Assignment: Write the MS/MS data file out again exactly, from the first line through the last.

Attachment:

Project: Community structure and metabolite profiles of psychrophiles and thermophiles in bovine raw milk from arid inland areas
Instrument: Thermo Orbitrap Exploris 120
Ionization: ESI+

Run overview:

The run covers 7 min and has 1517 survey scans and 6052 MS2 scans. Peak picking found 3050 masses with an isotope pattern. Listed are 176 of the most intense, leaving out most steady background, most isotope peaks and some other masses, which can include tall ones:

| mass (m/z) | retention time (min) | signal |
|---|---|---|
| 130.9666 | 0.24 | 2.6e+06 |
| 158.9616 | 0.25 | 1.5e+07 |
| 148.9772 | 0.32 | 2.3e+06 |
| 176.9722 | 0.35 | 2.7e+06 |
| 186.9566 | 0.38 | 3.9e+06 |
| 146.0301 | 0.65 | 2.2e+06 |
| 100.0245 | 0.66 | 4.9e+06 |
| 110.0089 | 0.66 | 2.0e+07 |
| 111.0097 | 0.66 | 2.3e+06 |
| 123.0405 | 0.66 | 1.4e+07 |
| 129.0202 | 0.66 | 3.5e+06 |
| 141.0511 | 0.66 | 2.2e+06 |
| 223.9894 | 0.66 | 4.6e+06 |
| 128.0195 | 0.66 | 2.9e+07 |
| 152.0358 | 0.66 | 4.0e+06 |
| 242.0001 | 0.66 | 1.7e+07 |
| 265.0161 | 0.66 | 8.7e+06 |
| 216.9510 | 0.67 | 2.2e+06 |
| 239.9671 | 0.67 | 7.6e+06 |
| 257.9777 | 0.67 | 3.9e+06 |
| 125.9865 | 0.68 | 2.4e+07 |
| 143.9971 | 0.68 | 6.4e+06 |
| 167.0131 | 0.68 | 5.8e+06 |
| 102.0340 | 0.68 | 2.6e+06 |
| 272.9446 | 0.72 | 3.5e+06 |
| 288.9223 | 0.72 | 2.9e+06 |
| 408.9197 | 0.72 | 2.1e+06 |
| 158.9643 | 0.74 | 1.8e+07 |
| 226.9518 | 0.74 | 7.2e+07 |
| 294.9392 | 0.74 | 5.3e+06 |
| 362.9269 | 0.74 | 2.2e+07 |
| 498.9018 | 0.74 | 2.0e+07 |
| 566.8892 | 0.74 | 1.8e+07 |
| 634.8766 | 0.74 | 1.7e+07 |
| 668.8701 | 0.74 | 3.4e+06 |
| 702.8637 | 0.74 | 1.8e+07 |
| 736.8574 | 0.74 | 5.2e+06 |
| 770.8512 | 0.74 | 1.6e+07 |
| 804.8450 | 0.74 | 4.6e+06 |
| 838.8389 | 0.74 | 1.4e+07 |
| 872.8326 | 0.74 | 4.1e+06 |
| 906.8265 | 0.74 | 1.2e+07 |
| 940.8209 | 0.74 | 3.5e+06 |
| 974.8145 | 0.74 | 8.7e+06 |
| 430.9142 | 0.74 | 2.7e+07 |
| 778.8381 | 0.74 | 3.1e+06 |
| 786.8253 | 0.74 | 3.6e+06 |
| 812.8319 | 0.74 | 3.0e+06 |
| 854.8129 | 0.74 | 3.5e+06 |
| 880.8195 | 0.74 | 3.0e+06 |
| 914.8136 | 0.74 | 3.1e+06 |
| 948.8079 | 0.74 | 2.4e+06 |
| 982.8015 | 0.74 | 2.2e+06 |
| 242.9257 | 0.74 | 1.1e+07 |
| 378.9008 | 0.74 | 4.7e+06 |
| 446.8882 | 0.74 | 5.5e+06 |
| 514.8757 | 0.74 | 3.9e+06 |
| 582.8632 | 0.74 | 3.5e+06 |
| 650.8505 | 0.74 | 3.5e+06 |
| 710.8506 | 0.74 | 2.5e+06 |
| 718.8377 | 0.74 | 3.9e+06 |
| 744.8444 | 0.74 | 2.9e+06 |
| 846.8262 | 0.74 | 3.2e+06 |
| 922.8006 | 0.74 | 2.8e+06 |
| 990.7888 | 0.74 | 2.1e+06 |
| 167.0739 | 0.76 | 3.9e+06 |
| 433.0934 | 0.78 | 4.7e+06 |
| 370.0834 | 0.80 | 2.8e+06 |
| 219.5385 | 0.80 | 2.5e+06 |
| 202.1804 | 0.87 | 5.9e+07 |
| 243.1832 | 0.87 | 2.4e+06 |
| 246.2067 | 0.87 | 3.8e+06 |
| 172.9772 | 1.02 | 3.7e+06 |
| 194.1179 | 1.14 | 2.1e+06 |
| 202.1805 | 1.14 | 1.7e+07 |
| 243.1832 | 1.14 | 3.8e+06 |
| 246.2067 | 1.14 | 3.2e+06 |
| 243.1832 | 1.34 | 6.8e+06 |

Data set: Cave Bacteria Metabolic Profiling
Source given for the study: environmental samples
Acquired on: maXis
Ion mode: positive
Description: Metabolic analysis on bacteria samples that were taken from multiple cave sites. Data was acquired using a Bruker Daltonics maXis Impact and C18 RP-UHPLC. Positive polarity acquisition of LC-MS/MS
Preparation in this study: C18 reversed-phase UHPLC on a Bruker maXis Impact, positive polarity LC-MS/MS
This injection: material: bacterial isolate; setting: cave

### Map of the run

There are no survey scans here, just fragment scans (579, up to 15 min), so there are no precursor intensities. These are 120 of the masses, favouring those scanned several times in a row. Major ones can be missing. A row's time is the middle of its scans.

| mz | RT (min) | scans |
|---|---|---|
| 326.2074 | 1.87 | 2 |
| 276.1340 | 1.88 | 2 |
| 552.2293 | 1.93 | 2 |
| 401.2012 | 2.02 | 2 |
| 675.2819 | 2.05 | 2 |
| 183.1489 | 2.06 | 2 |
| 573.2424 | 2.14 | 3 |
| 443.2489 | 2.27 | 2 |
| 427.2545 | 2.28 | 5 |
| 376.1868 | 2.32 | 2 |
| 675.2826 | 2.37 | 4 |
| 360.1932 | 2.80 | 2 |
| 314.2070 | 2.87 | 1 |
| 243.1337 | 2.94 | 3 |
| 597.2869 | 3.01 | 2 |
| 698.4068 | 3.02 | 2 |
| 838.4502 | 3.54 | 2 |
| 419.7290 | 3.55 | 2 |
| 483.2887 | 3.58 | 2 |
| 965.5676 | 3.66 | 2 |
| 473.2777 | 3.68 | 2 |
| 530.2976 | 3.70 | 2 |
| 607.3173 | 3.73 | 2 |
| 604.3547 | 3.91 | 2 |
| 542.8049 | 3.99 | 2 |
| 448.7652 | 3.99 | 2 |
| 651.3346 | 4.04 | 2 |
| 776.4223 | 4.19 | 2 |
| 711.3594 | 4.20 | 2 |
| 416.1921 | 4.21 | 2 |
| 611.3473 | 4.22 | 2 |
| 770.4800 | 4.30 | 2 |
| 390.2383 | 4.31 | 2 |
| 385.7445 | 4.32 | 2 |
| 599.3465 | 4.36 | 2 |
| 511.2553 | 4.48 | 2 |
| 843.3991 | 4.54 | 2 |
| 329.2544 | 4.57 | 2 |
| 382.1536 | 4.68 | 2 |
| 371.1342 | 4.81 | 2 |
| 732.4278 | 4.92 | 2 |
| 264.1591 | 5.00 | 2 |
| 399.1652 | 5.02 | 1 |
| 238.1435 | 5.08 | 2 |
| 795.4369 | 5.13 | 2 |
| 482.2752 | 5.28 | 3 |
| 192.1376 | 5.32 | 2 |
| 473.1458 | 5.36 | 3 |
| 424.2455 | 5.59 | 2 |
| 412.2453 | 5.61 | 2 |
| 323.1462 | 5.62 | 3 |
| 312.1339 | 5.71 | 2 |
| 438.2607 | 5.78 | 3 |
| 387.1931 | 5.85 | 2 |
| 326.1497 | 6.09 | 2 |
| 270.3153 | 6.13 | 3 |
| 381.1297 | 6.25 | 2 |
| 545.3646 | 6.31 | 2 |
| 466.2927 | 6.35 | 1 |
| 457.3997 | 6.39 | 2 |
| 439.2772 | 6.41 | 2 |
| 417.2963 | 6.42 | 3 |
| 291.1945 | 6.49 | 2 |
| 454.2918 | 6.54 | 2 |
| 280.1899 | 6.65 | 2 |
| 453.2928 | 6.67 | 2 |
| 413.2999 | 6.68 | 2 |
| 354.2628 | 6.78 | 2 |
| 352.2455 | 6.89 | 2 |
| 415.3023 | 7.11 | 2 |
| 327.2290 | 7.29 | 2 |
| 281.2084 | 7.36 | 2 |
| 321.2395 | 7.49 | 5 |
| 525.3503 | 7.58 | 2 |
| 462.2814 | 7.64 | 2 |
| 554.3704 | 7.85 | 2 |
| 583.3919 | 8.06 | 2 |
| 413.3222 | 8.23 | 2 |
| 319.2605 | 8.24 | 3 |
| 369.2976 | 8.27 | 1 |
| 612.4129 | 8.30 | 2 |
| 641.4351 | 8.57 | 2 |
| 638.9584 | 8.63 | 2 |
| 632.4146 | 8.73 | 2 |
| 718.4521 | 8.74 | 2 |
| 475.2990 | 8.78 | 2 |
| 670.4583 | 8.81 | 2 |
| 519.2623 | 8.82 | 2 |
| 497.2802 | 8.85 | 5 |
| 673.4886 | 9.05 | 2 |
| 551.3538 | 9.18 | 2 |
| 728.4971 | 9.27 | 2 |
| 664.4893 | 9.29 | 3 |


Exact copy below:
Project: Community structure and metabolite profiles of psychrophiles and thermophiles in bovine raw milk from arid inland areas
Instrument: Thermo Orbitrap Exploris 120
Ionization: ESI+

Run overview:

The run covers 7 min and has 1517 survey scans and 6052 MS2 scans. Peak picking found 3050 masses with an isotope pattern. Listed are 176 of the most intense, leaving out most steady background, most isotope peaks and some other masses, which can include tall ones:

| mass (m/z) | retention time (min) | signal |
|---|---|---|
| 130.9666 | 0.24 | 2.6e+06 |
| 158.9616 | 0.25 | 1.5e+07 |
| 148.9772 | 0.32 | 2.3e+06 |
| 176.9722 | 0.35 | 2.7e+06 |
| 186.9566 | 0.38 | 3.9e+06 |
| 146.0301 | 0.65 | 2.2e+06 |
| 100.0245 | 0.66 | 4.9e+06 |
| 110.0089 | 0.66 | 2.0e+07 |
| 111.0097 | 0.66 | 2.3e+06 |
| 123.0405 | 0.66 | 1.4e+07 |
| 129.0202 | 0.66 | 3.5e+06 |
| 141.0511 | 0.66 | 2.2e+06 |
| 223.9894 | 0.66 | 4.6e+06 |
| 128.0195 | 0.66 | 2.9e+07 |
| 152.0358 | 0.66 | 4.0e+06 |
| 242.0001 | 0.66 | 1.7e+07 |
| 265.0161 | 0.66 | 8.7e+06 |
| 216.9510 | 0.67 | 2.2e+06 |
| 239.9671 | 0.67 | 7.6e+06 |
| 257.9777 | 0.67 | 3.9e+06 |
| 125.9865 | 0.68 | 2.4e+07 |
| 143.9971 | 0.68 | 6.4e+06 |
| 167.0131 | 0.68 | 5.8e+06 |
| 102.0340 | 0.68 | 2.6e+06 |
| 272.9446 | 0.72 | 3.5e+06 |
| 288.9223 | 0.72 | 2.9e+06 |
| 408.9197 | 0.72 | 2.1e+06 |
| 158.9643 | 0.74 | 1.8e+07 |
| 226.9518 | 0.74 | 7.2e+07 |
| 294.9392 | 0.74 | 5.3e+06 |
| 362.9269 | 0.74 | 2.2e+07 |
| 498.9018 | 0.74 | 2.0e+07 |
| 566.8892 | 0.74 | 1.8e+07 |
| 634.8766 | 0.74 | 1.7e+07 |
| 668.8701 | 0.74 | 3.4e+06 |
| 702.8637 | 0.74 | 1.8e+07 |
| 736.8574 | 0.74 | 5.2e+06 |
| 770.8512 | 0.74 | 1.6e+07 |
| 804.8450 | 0.74 | 4.6e+06 |
| 838.8389 | 0.74 | 1.4e+07 |
| 872.8326 | 0.74 | 4.1e+06 |
| 906.8265 | 0.74 | 1.2e+07 |
| 940.8209 | 0.74 | 3.5e+06 |
| 974.8145 | 0.74 | 8.7e+06 |
| 430.9142 | 0.74 | 2.7e+07 |
| 778.8381 | 0.74 | 3.1e+06 |
| 786.8253 | 0.74 | 3.6e+06 |
| 812.8319 | 0.74 | 3.0e+06 |
| 854.8129 | 0.74 | 3.5e+06 |
| 880.8195 | 0.74 | 3.0e+06 |
| 914.8136 | 0.74 | 3.1e+06 |
| 948.8079 | 0.74 | 2.4e+06 |
| 982.8015 | 0.74 | 2.2e+06 |
| 242.9257 | 0.74 | 1.1e+07 |
| 378.9008 | 0.74 | 4.7e+06 |
| 446.8882 | 0.74 | 5.5e+06 |
| 514.8757 | 0.74 | 3.9e+06 |
| 582.8632 | 0.74 | 3.5e+06 |
| 650.8505 | 0.74 | 3.5e+06 |
| 710.8506 | 0.74 | 2.5e+06 |
| 718.8377 | 0.74 | 3.9e+06 |
| 744.8444 | 0.74 | 2.9e+06 |
| 846.8262 | 0.74 | 3.2e+06 |
| 922.8006 | 0.74 | 2.8e+06 |
| 990.7888 | 0.74 | 2.1e+06 |
| 167.0739 | 0.76 | 3.9e+06 |
| 433.0934 | 0.78 | 4.7e+06 |
| 370.0834 | 0.80 | 2.8e+06 |
| 219.5385 | 0.80 | 2.5e+06 |
| 202.1804 | 0.87 | 5.9e+07 |
| 243.1832 | 0.87 | 2.4e+06 |
| 246.2067 | 0.87 | 3.8e+06 |
| 172.9772 | 1.02 | 3.7e+06 |
| 194.1179 | 1.14 | 2.1e+06 |
| 202.1805 | 1.14 | 1.7e+07 |
| 243.1832 | 1.14 | 3.8e+06 |
| 246.2067 | 1.14 | 3.2e+06 |
| 243.1832 | 1.34 | 6.8e+06 |

Data set: Cave Bacteria Metabolic Profiling
Source given for the study: environmental samples
Acquired on: maXis
Ion mode: positive
Description: Metabolic analysis on bacteria samples that were taken from multiple cave sites. Data was acquired using a Bruker Daltonics maXis Impact and C18 RP-UHPLC. Positive polarity acquisition of LC-MS/MS
Preparation in this study: C18 reversed-phase UHPLC on a Bruker maXis Impact, positive polarity LC-MS/MS
This injection: material: bacterial isolate; setting: cave

### Map of the run

There are no survey scans here, just fragment scans (579, up to 15 min), so there are no precursor intensities. These are 120 of the masses, favouring those scanned several times in a row. Major ones can be missing. A row's time is the middle of its scans.

| mz | RT (min) | scans |
|---|---|---|
| 326.2074 | 1.87 | 2 |
| 276.1340 | 1.88 | 2 |
| 552.2293 | 1.93 | 2 |
| 401.2012 | 2.02 | 2 |
| 675.2819 | 2.05 | 2 |
| 183.1489 | 2.06 | 2 |
| 573.2424 | 2.14 | 3 |
| 443.2489 | 2.27 | 2 |
| 427.2545 | 2.28 | 5 |
| 376.1868 | 2.32 | 2 |
| 675.2826 | 2.37 | 4 |
| 360.1932 | 2.80 | 2 |
| 314.2070 | 2.87 | 1 |
| 243.1337 | 2.94 | 3 |
| 597.2869 | 3.01 | 2 |
| 698.4068 | 3.02 | 2 |
| 838.4502 | 3.54 | 2 |
| 419.7290 | 3.55 | 2 |
| 483.2887 | 3.58 | 2 |
| 965.5676 | 3.66 | 2 |
| 473.2777 | 3.68 | 2 |
| 530.2976 | 3.70 | 2 |
| 607.3173 | 3.73 | 2 |
| 604.3547 | 3.91 | 2 |
| 542.8049 | 3.99 | 2 |
| 448.7652 | 3.99 | 2 |
| 651.3346 | 4.04 | 2 |
| 776.4223 | 4.19 | 2 |
| 711.3594 | 4.20 | 2 |
| 416.1921 | 4.21 | 2 |
| 611.3473 | 4.22 | 2 |
| 770.4800 | 4.30 | 2 |
| 390.2383 | 4.31 | 2 |
| 385.7445 | 4.32 | 2 |
| 599.3465 | 4.36 | 2 |
| 511.2553 | 4.48 | 2 |
| 843.3991 | 4.54 | 2 |
| 329.2544 | 4.57 | 2 |
| 382.1536 | 4.68 | 2 |
| 371.1342 | 4.81 | 2 |
| 732.4278 | 4.92 | 2 |
| 264.1591 | 5.00 | 2 |
| 399.1652 | 5.02 | 1 |
| 238.1435 | 5.08 | 2 |
| 795.4369 | 5.13 | 2 |
| 482.2752 | 5.28 | 3 |
| 192.1376 | 5.32 | 2 |
| 473.1458 | 5.36 | 3 |
| 424.2455 | 5.59 | 2 |
| 412.2453 | 5.61 | 2 |
| 323.1462 | 5.62 | 3 |
| 312.1339 | 5.71 | 2 |
| 438.2607 | 5.78 | 3 |
| 387.1931 | 5.85 | 2 |
| 326.1497 | 6.09 | 2 |
| 270.3153 | 6.13 | 3 |
| 381.1297 | 6.25 | 2 |
| 545.3646 | 6.31 | 2 |
| 466.2927 | 6.35 | 1 |
| 457.3997 | 6.39 | 2 |
| 439.2772 | 6.41 | 2 |
| 417.2963 | 6.42 | 3 |
| 291.1945 | 6.49 | 2 |
| 454.2918 | 6.54 | 2 |
| 280.1899 | 6.65 | 2 |
| 453.2928 | 6.67 | 2 |
| 413.2999 | 6.68 | 2 |
| 354.2628 | 6.78 | 2 |
| 352.2455 | 6.89 | 2 |
| 415.3023 | 7.11 | 2 |
| 327.2290 | 7.29 | 2 |
| 281.2084 | 7.36 | 2 |
| 321.2395 | 7.49 | 5 |
| 525.3503 | 7.58 | 2 |
| 462.2814 | 7.64 | 2 |
| 554.3704 | 7.85 | 2 |
| 583.3919 | 8.06 | 2 |
| 413.3222 | 8.23 | 2 |
| 319.2605 | 8.24 | 3 |
| 369.2976 | 8.27 | 1 |
| 612.4129 | 8.30 | 2 |
| 641.4351 | 8.57 | 2 |
| 638.9584 | 8.63 | 2 |
| 632.4146 | 8.73 | 2 |
| 718.4521 | 8.74 | 2 |
| 475.2990 | 8.78 | 2 |
| 670.4583 | 8.81 | 2 |
| 519.2623 | 8.82 | 2 |
| 497.2802 | 8.85 | 5 |
| 673.4886 | 9.05 | 2 |
| 551.3538 | 9.18 | 2 |
| 728.4971 | 9.27 | 2 |
| 664.4893 | 9.29 | 3 |